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Drought or deluge

I was mentioning to someone that we had exceeded our yearly average rainfall, which was a bright little piece of news amidst floods, landslides, and tsunami.

“The problem is,” she said, “we don’t have average rainfall. It’s either drought or deluge.”

How true that is.

This morning my husband looked out the window and said, “The sky is a funny color. How odd.”

The sky was blue. The sun was out. I went for a walk! Neighbors were out looking like survivors of a, well, deluge. It was hard to believe that two days earlier, I had seen the rain gutters on Soquel Drive spouting up ten feet because of the force of water coming down the hills. One day earlier, my husband had cleaned out a stopped gutter at our house and the resulting deluge blew the hose off the end of the downspout and dug a hole in the dirt six inches deep.

After my walk, I happily attacked a few gardening tasks, wallowing in the mud with glee. I went at a patch of grass that had invaded my beautiful patch of bacopa, grass which I attempt to remove every year and always fail. Why do I fail? Because it’s drought or deluge here. If I want plants, I get weeds. The only way to not get weeds is to make it inhospitable to plants altogether. The fussier gardeners amongst us put in inches of gravel where they don’t want plants. The totally laissez-faire amongst us let it all go where it will. Personally, I’m a controlled chaos sort of person. I like my garden to look wild, but only in the way I want it to.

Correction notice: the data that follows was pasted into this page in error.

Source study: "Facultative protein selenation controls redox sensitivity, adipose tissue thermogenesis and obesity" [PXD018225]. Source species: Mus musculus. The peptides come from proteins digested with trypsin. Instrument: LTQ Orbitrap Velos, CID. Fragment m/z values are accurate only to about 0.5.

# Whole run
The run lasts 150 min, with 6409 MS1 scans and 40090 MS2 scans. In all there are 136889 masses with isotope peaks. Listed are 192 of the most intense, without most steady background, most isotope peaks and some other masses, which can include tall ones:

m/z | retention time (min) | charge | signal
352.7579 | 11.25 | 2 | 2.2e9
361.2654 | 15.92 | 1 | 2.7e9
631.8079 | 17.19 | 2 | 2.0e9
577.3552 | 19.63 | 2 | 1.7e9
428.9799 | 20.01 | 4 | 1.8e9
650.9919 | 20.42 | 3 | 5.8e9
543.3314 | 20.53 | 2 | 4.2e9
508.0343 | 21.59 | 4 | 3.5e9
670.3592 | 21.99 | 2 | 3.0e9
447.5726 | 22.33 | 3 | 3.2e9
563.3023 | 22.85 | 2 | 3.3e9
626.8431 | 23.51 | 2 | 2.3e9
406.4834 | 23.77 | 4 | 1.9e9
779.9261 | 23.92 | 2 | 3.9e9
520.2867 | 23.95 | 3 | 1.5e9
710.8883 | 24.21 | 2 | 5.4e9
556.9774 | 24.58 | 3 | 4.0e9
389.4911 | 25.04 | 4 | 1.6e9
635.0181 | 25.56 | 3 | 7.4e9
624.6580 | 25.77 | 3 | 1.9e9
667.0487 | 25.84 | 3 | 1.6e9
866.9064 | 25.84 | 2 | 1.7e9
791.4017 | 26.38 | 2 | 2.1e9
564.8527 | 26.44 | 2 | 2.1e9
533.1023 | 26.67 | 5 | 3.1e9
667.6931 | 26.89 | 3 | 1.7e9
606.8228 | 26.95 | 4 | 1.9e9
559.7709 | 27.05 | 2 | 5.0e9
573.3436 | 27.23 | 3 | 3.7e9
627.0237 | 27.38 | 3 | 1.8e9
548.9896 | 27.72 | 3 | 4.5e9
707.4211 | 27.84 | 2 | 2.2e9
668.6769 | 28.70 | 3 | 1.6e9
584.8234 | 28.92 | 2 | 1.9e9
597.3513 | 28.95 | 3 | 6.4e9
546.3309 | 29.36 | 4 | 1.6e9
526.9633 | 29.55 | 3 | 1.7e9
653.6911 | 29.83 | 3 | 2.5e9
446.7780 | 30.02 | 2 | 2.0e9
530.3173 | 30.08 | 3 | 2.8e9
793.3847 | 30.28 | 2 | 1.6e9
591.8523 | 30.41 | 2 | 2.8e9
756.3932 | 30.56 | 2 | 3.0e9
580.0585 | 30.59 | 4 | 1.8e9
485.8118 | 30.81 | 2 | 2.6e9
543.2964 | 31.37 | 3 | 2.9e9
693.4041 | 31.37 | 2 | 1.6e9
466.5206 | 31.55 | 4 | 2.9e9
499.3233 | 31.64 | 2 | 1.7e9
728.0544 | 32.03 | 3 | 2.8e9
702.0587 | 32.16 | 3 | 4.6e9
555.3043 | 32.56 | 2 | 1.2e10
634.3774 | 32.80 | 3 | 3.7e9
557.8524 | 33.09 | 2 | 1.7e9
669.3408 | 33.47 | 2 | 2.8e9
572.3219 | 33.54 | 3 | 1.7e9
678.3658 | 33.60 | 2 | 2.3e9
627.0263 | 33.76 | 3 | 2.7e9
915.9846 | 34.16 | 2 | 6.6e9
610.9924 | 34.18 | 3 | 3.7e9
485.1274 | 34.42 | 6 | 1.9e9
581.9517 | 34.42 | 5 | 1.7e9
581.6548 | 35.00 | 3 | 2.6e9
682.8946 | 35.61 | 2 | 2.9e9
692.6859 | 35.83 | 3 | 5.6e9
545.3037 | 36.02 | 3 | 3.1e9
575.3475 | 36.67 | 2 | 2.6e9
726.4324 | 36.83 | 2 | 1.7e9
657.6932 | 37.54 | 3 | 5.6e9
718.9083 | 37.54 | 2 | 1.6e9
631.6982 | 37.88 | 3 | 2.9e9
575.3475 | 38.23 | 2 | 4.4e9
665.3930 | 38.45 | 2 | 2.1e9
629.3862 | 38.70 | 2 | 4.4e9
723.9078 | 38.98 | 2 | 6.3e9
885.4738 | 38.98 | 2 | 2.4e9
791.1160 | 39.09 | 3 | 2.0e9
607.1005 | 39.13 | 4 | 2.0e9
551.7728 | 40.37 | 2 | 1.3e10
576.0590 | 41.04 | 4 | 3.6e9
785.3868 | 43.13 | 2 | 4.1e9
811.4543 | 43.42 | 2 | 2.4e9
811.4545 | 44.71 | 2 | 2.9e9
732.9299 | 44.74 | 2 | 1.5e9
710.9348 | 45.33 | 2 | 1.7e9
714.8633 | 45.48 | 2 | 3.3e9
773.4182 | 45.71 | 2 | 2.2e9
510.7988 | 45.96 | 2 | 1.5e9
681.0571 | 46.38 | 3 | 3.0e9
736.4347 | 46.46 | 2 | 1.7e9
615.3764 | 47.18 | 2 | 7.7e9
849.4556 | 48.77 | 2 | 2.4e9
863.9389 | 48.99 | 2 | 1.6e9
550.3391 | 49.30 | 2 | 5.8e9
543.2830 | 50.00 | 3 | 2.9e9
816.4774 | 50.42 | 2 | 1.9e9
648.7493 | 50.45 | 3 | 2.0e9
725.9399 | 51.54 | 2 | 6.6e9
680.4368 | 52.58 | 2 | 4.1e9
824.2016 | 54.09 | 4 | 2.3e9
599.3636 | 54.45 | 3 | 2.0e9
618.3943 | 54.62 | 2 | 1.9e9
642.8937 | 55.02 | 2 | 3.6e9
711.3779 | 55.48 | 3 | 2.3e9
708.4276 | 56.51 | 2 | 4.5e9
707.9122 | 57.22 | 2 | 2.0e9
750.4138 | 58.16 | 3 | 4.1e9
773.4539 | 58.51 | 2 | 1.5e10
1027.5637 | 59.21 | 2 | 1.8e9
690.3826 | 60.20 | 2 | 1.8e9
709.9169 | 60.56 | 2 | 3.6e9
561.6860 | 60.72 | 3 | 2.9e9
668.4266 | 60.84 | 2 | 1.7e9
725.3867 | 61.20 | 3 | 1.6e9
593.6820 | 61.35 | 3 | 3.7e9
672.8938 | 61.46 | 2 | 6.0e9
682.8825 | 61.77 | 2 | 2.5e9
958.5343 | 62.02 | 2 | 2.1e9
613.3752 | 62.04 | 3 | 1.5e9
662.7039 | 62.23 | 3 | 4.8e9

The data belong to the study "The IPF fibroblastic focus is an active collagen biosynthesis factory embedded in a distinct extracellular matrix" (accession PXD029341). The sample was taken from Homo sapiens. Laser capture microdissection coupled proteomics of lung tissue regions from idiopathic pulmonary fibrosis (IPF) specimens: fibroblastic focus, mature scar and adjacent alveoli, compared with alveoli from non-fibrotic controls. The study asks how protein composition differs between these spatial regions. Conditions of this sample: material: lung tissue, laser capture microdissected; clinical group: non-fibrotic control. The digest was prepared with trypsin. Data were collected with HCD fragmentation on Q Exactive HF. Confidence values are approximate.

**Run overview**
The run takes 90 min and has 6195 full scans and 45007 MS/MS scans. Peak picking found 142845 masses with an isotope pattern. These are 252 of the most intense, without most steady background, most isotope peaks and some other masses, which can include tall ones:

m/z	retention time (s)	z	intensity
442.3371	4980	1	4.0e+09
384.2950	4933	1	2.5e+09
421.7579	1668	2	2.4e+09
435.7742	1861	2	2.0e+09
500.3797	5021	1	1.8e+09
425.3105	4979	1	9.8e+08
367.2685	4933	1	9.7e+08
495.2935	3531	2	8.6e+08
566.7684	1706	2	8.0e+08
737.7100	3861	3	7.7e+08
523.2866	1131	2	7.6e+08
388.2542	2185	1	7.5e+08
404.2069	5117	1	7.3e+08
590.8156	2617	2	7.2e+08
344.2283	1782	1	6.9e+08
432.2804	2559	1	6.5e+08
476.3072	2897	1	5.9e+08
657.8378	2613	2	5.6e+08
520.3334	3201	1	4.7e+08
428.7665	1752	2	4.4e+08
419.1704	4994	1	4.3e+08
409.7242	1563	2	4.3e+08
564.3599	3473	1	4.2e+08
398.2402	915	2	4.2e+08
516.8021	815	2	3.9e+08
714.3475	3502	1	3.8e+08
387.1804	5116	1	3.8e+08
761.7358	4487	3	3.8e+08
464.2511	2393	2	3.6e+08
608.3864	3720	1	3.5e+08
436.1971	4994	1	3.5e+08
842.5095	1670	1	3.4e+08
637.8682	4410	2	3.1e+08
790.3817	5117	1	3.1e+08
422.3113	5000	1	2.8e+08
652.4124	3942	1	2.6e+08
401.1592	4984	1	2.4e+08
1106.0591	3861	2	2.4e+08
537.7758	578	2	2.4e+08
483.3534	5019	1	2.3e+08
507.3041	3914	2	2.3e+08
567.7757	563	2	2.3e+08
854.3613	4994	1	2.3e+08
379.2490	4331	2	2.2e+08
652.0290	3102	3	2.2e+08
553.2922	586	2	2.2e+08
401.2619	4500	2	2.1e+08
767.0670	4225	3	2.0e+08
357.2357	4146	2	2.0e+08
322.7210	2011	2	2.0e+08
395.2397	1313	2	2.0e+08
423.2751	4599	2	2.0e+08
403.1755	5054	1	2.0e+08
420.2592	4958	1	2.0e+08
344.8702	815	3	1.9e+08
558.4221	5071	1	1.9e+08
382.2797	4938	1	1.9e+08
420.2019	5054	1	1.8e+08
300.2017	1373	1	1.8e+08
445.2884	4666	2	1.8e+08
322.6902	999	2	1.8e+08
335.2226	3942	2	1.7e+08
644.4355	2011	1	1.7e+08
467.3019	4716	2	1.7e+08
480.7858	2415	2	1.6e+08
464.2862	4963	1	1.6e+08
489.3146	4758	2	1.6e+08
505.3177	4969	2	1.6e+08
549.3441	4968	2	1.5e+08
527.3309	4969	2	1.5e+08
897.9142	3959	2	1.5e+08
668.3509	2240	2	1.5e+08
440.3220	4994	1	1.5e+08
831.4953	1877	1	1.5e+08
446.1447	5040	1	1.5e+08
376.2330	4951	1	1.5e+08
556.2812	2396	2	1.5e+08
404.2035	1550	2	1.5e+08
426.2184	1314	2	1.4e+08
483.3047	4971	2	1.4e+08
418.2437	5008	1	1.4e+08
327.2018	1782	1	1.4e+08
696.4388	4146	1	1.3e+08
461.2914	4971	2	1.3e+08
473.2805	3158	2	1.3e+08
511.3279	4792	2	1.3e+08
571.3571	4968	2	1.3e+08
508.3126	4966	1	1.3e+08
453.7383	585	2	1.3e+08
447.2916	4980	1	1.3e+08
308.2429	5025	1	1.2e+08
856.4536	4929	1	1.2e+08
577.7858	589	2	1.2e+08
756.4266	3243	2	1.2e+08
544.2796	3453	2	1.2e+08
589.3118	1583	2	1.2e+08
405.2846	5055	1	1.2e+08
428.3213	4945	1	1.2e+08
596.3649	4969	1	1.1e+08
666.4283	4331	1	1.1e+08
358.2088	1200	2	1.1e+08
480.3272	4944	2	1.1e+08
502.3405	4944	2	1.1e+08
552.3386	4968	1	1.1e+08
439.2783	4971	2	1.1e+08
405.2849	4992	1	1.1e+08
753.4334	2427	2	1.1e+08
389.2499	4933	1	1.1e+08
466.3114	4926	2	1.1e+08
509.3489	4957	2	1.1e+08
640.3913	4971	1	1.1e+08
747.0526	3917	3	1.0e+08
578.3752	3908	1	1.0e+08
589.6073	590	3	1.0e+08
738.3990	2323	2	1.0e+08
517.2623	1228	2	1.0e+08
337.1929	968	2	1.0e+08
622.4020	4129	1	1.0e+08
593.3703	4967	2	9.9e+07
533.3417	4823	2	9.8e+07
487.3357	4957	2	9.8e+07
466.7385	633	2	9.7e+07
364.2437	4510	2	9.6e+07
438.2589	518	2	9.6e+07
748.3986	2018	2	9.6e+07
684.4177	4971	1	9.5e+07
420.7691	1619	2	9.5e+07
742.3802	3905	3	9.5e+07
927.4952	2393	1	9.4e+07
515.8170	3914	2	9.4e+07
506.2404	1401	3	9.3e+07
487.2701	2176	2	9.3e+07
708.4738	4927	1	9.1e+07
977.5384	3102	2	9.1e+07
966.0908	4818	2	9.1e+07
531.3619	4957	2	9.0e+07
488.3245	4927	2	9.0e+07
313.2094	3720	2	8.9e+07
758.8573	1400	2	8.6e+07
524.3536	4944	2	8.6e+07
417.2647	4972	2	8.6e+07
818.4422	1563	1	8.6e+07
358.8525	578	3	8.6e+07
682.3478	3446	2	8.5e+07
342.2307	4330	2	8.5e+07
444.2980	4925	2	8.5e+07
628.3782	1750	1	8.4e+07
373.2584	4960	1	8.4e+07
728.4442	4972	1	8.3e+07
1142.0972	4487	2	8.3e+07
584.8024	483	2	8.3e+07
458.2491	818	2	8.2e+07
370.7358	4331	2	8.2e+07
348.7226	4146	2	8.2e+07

This succeeds, perhaps, a little bit better than my similar approach to parenting.

I finished the grass-removing task and apologized to all the bacopa I had to rip up in the process. Of course, the bacopa will take root again. But the grass’s roots are still in there, and next year, it will return and I’ll try again.

The weather guys say we’re looking at a week without rain. I think we can all live with that. People I know are evacuated from their flooded towns, stuck behind a landslide in their hillside neighborhood, and ready to trade their kids in for tropical fish.

Enough already. The crabapples are blooming; it’s time for spring.

Posted in Culture.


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